Enantioselective Construction of Alkylated Stereogenic Centers
Xiang-Ping Hu and Zhuo Zheng of the Dalian Institute of Chemical Physics developed (Org. Lett. 2009, 11, 3226, DOI: 10.1021/ol9012469; J. Org. Chem. 2009, 74, 9191, DOI: 10.1021/jo901619c) a family of Rh catalysts for the enantioselective hydrogenation of allylic phosphonates such as 1. Hon Wai Lam of the University of Edinburgh established (J. Am. Chem. Soc. 2009, 131, 10386. DOI: 10.1021/ja904365h) that alkenyl heterocycles such as 3 could be reduced with high ee. The product 4 could be hydrolyzed to the carboxylic acid, although that transformation was not reported by the authors.
Ken Tanaka of the Tokyo University of Agriculture and Technology showed (J. Am. Chem. Soc. 2009, 131, 12552. DOI: 10.1021/ja905908z) that an isopropenyl amide 6 could be hydroacylated with high ee. Gregory C. Fu of MIT observed (J. Am. Chem. Soc. 2009, 131, 14231. DOI: 10.1021/ja9061823) that nitromethane 9 could be added to the allenyl amide 8 to give 10, the product of γ-bond formation. Robert K. Boeckman, Jr. of the University of Rochester devised (Org. Lett. 2009, 11, 4544. DOI: 10.1021/ol9017479) what appears to be a general protocol for the construction of alkylated ternary and quaternary centers, enantioselective hydroxymethylation of an aldehyde 11.
In another approach to the construction of alkylated quaternary centers, Varinder K. Aggarwal of the University of Bristol demonstrated (Angew. Chem. Int. Ed. 2009, 48, 6289. DOI: 10.1002/anie.200901900) that an enantiomerically-enriched trifluoroborate salt 14 could be added to an aromatic aldehyde 15 with retention of absolute configuration. The salt 14 was prepared from the corresponding high ee secondary benzyl alcohol.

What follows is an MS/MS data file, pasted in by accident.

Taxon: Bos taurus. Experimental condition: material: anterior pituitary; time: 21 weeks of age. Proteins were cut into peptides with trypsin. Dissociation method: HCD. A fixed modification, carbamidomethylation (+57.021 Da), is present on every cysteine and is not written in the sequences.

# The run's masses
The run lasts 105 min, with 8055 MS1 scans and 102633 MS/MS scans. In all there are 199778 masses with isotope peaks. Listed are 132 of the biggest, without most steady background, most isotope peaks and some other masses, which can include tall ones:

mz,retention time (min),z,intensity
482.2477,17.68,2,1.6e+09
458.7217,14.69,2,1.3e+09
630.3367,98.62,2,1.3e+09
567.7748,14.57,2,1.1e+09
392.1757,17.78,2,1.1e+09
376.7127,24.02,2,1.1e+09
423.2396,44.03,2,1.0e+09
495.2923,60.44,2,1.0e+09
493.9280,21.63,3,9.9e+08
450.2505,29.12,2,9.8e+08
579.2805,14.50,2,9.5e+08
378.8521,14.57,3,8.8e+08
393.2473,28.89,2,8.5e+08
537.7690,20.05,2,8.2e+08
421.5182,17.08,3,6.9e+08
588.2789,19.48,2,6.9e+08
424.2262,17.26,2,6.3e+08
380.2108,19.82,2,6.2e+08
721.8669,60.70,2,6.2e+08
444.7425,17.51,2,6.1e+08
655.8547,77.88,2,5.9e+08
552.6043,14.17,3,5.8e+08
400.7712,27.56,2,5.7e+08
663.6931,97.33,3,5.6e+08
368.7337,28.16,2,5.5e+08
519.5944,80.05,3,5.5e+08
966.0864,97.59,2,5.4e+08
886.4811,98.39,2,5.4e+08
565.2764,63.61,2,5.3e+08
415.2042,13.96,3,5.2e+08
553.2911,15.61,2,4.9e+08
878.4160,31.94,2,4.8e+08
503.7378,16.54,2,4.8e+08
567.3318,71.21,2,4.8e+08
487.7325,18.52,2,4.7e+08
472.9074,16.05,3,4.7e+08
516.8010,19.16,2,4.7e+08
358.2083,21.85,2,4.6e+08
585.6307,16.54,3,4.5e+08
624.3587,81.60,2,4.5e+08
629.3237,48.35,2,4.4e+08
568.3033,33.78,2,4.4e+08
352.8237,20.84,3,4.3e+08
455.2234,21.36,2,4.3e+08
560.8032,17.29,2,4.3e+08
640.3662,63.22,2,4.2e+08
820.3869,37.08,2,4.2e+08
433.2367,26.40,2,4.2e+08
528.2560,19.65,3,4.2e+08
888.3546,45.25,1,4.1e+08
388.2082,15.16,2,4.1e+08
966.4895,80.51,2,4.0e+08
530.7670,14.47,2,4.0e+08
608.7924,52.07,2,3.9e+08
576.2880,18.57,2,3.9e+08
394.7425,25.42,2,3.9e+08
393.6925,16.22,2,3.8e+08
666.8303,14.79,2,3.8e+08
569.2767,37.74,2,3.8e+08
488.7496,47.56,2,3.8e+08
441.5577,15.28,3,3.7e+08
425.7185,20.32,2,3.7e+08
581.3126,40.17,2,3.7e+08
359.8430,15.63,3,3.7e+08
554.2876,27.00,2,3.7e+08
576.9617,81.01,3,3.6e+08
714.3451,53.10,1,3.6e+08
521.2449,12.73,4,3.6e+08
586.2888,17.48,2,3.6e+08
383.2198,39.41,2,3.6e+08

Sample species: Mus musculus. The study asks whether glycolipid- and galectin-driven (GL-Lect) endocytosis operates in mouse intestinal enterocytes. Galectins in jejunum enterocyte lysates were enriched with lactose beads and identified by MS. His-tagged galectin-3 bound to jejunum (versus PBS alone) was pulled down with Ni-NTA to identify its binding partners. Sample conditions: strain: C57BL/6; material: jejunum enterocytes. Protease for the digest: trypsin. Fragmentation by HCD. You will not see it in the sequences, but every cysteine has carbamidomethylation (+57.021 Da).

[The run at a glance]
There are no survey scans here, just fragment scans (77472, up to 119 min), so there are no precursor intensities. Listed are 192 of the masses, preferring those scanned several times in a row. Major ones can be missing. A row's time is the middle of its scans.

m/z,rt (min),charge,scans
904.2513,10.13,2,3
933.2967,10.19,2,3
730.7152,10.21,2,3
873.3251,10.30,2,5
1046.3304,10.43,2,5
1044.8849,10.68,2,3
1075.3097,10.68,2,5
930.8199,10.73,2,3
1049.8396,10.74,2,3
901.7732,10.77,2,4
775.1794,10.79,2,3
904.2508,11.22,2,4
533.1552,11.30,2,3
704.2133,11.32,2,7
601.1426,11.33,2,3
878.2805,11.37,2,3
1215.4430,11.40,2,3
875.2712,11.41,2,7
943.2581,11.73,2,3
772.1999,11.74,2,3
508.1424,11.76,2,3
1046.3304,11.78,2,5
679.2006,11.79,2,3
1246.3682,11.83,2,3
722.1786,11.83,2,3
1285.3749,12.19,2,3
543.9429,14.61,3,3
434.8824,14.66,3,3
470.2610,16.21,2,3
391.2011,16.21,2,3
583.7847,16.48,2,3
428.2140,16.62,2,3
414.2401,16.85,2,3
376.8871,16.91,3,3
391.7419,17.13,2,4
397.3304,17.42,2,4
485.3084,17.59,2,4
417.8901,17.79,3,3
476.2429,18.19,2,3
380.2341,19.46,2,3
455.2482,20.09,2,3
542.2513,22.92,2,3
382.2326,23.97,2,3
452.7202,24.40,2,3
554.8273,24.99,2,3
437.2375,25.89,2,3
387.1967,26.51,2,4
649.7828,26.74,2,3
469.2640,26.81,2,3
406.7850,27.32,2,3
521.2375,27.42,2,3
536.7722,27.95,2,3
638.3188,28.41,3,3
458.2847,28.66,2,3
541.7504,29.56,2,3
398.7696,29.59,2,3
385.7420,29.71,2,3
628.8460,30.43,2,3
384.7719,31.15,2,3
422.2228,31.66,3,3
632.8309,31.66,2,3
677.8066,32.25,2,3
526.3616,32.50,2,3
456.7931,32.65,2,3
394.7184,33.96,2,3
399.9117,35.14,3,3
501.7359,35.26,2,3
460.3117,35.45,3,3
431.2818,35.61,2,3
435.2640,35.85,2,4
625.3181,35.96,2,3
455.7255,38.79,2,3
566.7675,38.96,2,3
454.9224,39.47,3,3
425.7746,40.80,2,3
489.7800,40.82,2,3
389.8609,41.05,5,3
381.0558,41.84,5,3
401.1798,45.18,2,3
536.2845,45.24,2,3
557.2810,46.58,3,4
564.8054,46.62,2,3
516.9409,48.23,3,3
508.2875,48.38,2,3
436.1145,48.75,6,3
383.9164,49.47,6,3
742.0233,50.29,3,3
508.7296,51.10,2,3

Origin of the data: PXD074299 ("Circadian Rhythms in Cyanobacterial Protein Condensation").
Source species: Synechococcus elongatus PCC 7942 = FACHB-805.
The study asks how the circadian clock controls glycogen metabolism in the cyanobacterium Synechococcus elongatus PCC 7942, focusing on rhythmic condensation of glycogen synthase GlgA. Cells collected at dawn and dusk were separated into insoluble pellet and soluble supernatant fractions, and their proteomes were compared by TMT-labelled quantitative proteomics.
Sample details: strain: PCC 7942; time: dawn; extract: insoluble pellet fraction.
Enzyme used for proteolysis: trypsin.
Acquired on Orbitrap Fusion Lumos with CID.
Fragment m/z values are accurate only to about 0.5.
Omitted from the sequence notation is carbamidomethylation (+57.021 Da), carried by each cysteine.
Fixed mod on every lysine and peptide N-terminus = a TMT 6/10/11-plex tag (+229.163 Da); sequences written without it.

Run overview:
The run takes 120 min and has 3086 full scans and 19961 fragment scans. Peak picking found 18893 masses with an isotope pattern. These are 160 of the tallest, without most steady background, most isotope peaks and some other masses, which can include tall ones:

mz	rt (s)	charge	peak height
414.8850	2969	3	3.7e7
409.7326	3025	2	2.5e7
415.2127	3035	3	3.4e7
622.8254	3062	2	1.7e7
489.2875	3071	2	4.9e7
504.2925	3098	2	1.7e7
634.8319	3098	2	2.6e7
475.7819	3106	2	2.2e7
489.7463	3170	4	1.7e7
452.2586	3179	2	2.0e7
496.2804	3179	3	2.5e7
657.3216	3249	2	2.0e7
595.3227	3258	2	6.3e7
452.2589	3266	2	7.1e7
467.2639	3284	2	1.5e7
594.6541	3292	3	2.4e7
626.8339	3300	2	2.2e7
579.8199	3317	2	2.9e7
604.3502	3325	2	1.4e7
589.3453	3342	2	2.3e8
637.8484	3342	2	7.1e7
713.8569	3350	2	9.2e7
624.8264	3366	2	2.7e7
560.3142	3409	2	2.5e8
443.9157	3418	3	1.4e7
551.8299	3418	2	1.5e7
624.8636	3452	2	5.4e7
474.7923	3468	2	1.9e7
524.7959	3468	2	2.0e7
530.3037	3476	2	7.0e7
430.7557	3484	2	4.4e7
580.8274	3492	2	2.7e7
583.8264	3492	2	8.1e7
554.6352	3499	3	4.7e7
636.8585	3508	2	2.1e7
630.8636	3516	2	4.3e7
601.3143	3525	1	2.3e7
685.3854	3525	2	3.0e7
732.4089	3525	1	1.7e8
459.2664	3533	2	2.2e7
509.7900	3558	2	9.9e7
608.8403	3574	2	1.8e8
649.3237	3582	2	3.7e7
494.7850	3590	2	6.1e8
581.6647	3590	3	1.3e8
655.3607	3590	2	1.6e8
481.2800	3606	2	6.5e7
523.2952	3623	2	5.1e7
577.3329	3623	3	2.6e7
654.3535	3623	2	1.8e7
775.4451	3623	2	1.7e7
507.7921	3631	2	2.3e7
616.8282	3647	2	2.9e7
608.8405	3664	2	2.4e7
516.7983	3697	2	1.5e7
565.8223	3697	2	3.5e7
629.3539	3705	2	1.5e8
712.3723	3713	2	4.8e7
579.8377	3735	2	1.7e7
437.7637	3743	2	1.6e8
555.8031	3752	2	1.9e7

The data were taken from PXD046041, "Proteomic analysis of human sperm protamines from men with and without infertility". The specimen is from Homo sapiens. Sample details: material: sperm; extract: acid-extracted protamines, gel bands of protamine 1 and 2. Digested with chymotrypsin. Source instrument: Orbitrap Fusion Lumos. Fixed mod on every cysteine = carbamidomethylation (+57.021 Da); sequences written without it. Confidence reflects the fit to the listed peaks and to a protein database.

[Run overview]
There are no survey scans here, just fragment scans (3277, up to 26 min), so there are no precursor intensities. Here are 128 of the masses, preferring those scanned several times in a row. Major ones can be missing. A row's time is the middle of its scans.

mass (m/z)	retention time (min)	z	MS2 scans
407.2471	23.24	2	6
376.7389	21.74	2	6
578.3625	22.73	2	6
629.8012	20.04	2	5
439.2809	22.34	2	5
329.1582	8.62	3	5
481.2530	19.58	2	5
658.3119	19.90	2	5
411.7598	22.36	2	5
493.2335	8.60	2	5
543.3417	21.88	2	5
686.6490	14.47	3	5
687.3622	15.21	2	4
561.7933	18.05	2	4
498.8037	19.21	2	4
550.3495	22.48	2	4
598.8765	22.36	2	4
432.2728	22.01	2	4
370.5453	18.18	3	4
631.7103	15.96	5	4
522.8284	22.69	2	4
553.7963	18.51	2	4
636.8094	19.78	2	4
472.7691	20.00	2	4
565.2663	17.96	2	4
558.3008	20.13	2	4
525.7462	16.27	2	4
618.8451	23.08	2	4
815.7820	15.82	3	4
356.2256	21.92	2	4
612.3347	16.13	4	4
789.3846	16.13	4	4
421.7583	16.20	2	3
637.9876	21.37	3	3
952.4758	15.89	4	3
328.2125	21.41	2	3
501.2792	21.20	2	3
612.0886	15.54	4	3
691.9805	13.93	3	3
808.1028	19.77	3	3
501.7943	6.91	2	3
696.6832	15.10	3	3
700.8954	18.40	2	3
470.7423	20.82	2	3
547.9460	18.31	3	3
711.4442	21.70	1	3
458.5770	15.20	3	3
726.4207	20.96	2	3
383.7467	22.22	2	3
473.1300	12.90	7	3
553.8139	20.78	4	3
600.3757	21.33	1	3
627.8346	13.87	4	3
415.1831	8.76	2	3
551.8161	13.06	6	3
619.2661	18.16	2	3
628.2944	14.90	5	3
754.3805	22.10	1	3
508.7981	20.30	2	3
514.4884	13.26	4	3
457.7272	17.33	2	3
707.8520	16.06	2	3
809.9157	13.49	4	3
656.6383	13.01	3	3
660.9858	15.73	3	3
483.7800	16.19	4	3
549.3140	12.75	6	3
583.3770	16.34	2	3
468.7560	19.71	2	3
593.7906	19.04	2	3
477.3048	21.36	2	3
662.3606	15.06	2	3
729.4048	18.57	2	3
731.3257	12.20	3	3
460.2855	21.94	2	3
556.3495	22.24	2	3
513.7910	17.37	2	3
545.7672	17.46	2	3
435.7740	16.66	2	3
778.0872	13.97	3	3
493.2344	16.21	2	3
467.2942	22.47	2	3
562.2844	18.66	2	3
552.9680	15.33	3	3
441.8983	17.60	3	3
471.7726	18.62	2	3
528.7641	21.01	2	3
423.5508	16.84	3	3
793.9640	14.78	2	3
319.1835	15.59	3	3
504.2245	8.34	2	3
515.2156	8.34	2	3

Weinreb amides are versatile precursors to a variety of functional groups. Stephen G. Davies of the University of Oxford devised (Org. Lett. 2009, 11, 3254. DOI: 10.1021/ol901174t) a chiral Weinreb amide equivalent 17 that could be alkylated with high de. The minor diastereomer from the alkylation was readily separable by silica gel chromatography. Keiji Maruoka of Kyoto University established (Angew. Chem. Int. Ed. 2009, 48, 5014. DOI: 10.1002/anie.200901977) that a chiral phase transfer catalyst was effective for the enantioselective alkylation of the alkynyl ester 19.
Emmanuel Riguet of the Université de Reims Champagne-Ardenne developed (Tetrahedron Lett. 2009, 50, 4283. DOI: 10.1016/j.tetlet.2009.05.011) an improved catalyst for the enantioselective addition of malonate 22 to cyclohexenone 21. Diego A. Alonso and Carmen Nájera of the Universidad de Alicante devised (J. Org. Chem. 2009, 74, 6163. DOI: 10.1021/jo9010552) an organocatalyst for the addition of methyl acetoacetate 25 to a nitroalkene 24. José Luis García Ruano and José Alemán of the Universidad Autónoma de Madrid observed (Chem. Commun. 2009, 4435. DOI: 10.1039/b908963b) that an organocatalyst could also direct the enantioselective conjugate addition of the bis sulfone 28 to an unsaturated aldehyde 27. As the sulfone can be completely desulfurized, either before or after alkylation, the net transformation is the conjugate addition of an alkyl group.
Takahiro Nishimura and Tamio Hayashi, also of Kyoto University, reported (Angew. Chem. Int. Ed. 2009, 48, 8057. DOI: 10.1002/anie.200904486) a chiral Rh catalyst for the enantioselective conjugate addition of the TIPS-acetylene 31 to an unsaturated aldehyde. Karl Anker Jřrgensen of Aarhus University described (J. Am. Chem. Soc. 2009, 131, 10581. DOI: 10.1021/ja903920j) a complementary approach, the enantioselective addition of a sulfonyl ketone 34. The adduct 35 could be processed into the alkyne 36, or into the alkene (not shown).